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  • Print publication year: 2014
  • Online publication date: June 2014

2 - The Birth of the NAACP, Mob Violence, and the Challenge of Public Opinion

Summary

Our country’s national crime is lynching.

– Ida B. Wells, 1900

He who attacks lynching attacks one of the oldest, one of the most deeply rooted of the institutions peculiarly American, one eminently respectable in origin, which is regarded by its adherents, not as in opposition to the established laws, but rather as a supplement to them – a species of common law which is as old as the country.

– Roy Nash, 1916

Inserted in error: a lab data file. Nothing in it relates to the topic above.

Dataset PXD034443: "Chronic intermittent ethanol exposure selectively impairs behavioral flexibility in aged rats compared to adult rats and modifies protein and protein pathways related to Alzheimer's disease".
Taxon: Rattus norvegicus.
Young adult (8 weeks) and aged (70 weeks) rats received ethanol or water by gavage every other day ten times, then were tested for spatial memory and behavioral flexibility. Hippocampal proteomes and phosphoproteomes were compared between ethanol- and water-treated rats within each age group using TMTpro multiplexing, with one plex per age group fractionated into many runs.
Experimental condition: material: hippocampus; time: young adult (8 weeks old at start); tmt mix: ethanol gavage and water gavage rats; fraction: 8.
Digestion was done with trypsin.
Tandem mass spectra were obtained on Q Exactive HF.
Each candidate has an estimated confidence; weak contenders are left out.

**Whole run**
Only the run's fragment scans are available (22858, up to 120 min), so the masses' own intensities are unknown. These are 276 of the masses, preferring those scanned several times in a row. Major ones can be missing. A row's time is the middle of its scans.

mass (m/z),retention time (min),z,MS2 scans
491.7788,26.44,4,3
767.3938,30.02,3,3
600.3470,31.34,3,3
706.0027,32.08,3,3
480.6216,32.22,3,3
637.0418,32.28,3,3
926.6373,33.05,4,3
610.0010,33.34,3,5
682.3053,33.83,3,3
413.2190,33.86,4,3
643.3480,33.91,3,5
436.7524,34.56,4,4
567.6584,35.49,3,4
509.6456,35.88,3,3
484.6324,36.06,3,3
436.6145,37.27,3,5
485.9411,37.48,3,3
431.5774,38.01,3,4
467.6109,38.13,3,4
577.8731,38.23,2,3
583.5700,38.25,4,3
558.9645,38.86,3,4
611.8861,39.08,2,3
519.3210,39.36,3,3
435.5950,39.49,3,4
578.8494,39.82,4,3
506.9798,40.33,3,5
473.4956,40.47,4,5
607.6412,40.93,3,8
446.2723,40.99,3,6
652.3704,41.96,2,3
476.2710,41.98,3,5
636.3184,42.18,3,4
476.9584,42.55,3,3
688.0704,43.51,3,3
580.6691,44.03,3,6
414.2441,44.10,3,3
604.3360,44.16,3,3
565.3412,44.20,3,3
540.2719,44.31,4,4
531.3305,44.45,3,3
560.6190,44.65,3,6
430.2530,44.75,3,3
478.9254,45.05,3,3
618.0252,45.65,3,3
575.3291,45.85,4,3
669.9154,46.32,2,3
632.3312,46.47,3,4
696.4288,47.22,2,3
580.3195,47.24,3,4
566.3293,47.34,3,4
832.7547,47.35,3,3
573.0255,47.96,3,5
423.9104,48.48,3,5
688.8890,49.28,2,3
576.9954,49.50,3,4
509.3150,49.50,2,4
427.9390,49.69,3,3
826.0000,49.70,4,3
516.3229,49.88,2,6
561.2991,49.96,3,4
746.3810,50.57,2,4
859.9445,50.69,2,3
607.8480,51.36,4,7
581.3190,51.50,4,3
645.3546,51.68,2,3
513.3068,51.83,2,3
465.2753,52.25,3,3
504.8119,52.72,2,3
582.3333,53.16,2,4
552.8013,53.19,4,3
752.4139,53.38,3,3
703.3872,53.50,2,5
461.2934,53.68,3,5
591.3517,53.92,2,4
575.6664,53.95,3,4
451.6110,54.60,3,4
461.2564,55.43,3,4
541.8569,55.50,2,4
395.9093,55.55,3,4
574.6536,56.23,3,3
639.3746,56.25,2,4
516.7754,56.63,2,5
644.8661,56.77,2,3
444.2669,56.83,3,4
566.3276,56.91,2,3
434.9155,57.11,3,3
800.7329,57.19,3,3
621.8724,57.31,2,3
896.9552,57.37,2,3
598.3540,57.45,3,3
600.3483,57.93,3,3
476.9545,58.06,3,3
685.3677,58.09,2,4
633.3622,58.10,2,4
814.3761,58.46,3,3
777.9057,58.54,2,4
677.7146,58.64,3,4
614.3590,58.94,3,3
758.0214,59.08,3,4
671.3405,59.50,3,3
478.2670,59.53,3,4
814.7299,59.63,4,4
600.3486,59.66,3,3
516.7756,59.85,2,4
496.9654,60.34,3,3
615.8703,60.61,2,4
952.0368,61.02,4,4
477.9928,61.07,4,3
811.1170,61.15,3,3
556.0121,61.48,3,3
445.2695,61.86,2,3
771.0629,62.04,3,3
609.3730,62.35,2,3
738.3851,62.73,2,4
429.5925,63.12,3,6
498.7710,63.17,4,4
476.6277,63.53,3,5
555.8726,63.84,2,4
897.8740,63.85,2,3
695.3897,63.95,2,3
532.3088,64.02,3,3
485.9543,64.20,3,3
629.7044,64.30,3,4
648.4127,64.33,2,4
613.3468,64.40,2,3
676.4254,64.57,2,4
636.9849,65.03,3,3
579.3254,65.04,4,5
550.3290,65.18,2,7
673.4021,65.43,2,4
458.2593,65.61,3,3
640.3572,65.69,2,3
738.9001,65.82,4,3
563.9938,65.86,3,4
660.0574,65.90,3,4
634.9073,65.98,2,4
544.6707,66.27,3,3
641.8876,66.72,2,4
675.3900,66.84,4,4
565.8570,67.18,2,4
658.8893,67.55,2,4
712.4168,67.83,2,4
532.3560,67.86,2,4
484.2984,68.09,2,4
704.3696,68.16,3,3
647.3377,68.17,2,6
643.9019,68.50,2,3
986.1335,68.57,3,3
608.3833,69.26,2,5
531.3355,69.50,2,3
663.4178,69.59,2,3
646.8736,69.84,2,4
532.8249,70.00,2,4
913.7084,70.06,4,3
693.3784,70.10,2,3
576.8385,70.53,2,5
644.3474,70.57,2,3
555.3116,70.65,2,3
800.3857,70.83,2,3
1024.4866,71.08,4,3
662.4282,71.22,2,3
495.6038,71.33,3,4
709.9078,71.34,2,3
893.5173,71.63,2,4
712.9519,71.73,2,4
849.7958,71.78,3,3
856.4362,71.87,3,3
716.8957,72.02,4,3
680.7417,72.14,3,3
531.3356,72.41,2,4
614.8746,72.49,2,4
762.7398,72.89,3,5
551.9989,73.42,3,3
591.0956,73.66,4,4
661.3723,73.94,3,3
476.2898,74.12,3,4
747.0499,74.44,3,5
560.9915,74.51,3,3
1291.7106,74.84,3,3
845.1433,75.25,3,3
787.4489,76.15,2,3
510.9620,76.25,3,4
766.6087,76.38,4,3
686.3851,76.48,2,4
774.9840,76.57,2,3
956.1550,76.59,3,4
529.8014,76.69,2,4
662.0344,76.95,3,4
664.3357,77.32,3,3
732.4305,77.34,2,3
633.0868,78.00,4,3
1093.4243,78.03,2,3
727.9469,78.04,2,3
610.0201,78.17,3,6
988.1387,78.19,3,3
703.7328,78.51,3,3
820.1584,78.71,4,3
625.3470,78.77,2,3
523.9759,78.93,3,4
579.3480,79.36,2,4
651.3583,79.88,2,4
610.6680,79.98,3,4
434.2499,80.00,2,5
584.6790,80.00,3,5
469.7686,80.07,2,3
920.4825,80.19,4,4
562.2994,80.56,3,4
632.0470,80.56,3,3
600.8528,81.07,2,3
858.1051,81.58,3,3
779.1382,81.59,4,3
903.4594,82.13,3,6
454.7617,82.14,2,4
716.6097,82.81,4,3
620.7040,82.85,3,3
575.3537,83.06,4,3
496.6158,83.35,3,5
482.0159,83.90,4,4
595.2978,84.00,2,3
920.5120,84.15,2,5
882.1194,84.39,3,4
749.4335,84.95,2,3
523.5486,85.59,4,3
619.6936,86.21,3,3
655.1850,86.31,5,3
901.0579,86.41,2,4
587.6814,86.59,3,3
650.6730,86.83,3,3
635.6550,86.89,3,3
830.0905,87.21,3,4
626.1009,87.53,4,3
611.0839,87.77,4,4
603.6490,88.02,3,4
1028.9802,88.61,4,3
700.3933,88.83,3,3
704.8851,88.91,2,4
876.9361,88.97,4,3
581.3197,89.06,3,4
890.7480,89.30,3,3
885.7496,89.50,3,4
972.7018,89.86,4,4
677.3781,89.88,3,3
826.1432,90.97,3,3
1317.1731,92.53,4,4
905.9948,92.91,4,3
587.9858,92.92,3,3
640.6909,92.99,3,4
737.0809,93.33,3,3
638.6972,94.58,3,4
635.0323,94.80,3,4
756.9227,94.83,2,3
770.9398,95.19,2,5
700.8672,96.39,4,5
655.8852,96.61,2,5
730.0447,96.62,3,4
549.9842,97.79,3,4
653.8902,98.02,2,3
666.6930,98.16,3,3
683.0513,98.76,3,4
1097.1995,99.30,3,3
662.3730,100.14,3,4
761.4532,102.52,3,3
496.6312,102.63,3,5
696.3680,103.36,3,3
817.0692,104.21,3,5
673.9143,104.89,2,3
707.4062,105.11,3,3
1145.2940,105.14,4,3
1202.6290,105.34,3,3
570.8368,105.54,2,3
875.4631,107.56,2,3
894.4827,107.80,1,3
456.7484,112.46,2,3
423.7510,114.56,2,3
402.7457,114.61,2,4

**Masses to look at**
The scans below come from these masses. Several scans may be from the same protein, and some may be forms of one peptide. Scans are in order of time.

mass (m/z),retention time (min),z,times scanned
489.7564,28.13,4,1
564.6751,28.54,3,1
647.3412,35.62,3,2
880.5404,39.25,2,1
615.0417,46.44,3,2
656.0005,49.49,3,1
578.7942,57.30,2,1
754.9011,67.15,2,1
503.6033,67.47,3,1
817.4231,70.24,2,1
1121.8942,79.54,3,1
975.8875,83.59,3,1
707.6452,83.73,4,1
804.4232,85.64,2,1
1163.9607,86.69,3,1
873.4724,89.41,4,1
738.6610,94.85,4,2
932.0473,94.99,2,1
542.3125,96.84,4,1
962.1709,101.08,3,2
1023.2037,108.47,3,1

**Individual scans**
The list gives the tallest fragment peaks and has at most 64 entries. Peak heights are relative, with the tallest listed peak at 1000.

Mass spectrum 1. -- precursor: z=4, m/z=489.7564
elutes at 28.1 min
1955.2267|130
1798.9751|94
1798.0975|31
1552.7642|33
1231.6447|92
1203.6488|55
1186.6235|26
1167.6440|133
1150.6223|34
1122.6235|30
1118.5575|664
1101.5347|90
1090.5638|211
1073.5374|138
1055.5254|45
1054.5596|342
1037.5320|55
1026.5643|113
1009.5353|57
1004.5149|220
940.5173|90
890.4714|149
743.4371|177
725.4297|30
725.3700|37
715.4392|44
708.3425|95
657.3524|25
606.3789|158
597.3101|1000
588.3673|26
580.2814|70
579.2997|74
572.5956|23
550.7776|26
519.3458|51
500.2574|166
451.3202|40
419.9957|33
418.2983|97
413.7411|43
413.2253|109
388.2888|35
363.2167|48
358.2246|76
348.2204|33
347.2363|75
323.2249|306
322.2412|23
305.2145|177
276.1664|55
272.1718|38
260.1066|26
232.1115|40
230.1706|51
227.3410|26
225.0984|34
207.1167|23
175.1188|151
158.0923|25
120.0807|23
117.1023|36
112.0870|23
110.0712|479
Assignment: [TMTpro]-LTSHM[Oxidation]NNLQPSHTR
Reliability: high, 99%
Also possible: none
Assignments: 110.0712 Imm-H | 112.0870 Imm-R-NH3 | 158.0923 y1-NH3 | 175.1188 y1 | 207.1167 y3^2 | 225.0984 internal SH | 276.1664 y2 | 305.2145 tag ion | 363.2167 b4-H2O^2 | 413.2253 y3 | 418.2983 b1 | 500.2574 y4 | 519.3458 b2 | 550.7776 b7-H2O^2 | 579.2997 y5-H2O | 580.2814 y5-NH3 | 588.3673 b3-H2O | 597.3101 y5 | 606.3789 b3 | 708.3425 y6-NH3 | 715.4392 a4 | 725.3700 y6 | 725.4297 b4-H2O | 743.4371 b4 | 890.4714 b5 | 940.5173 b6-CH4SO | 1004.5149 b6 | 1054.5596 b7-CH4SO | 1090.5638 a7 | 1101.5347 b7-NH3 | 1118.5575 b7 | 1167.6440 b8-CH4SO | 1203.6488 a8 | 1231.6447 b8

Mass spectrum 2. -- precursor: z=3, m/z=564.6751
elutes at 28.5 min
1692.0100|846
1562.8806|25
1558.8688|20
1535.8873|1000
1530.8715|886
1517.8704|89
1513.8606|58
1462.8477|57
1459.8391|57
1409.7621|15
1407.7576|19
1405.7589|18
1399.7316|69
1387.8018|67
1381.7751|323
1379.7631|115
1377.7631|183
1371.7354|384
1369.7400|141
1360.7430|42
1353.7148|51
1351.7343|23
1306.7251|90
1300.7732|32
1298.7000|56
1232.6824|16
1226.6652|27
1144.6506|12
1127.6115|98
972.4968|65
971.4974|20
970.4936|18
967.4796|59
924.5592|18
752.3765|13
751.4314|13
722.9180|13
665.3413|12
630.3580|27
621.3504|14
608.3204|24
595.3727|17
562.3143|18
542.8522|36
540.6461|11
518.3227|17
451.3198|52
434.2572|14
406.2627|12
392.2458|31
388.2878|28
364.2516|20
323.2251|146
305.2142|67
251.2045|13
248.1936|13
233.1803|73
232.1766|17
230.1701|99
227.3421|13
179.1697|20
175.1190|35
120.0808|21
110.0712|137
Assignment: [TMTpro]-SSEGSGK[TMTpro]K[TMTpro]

The National Association for the Advancement of Colored People (NAACP) boldly declared, “Lynching can be stopped when we reach the heart and conscience of the American people.” In the beginning, the NAACP viewed the fight against lynching as a moral struggle “of the brain and the soul and to the brain and the soul of America.” In order to wage a battle against negative public perceptions in the first quarter of the twentieth century, the NAACP launched an expansive public education media campaign where the organization investigated lynchings, wrote newspaper articles, published pamphlets, and printed its own magazine, The Crisis. The NAACP’s initial exposure-focused strategy was predicated on the belief that white Americans would become so enraged that they would feel compelled to do something to end the tragedy of racial violence. Today, looking back, it seems unlikely that the NAACP would conceive that a solution to the deepest problems that Americans faced to equal citizenship would come about through trying to change public opinion alone. But they did, revealing that “public opinion is the main force upon which the Association relies for a victory of justice” not political or legal advances. Even NAACP director of publicity and research W. E. B. Du Bois expressed his initial conviction that appealing to the hearts and minds of Americans would end lynching when he wrote, “I regarded it as axiomatic that the world wanted to learn the truth and if the truth was sought with even approximate accuracy and painstaking devotion, the world would gladly support the effort. This was, of course, but a young man’s idealism, not by any means false, but also never universally true.” Indeed, Du Bois and the rest of the NAACP would soon realize the limits of a movement aimed at reaching the “soul of America” and the resulting need to engage the federal government in preventing racial injustices at the state level.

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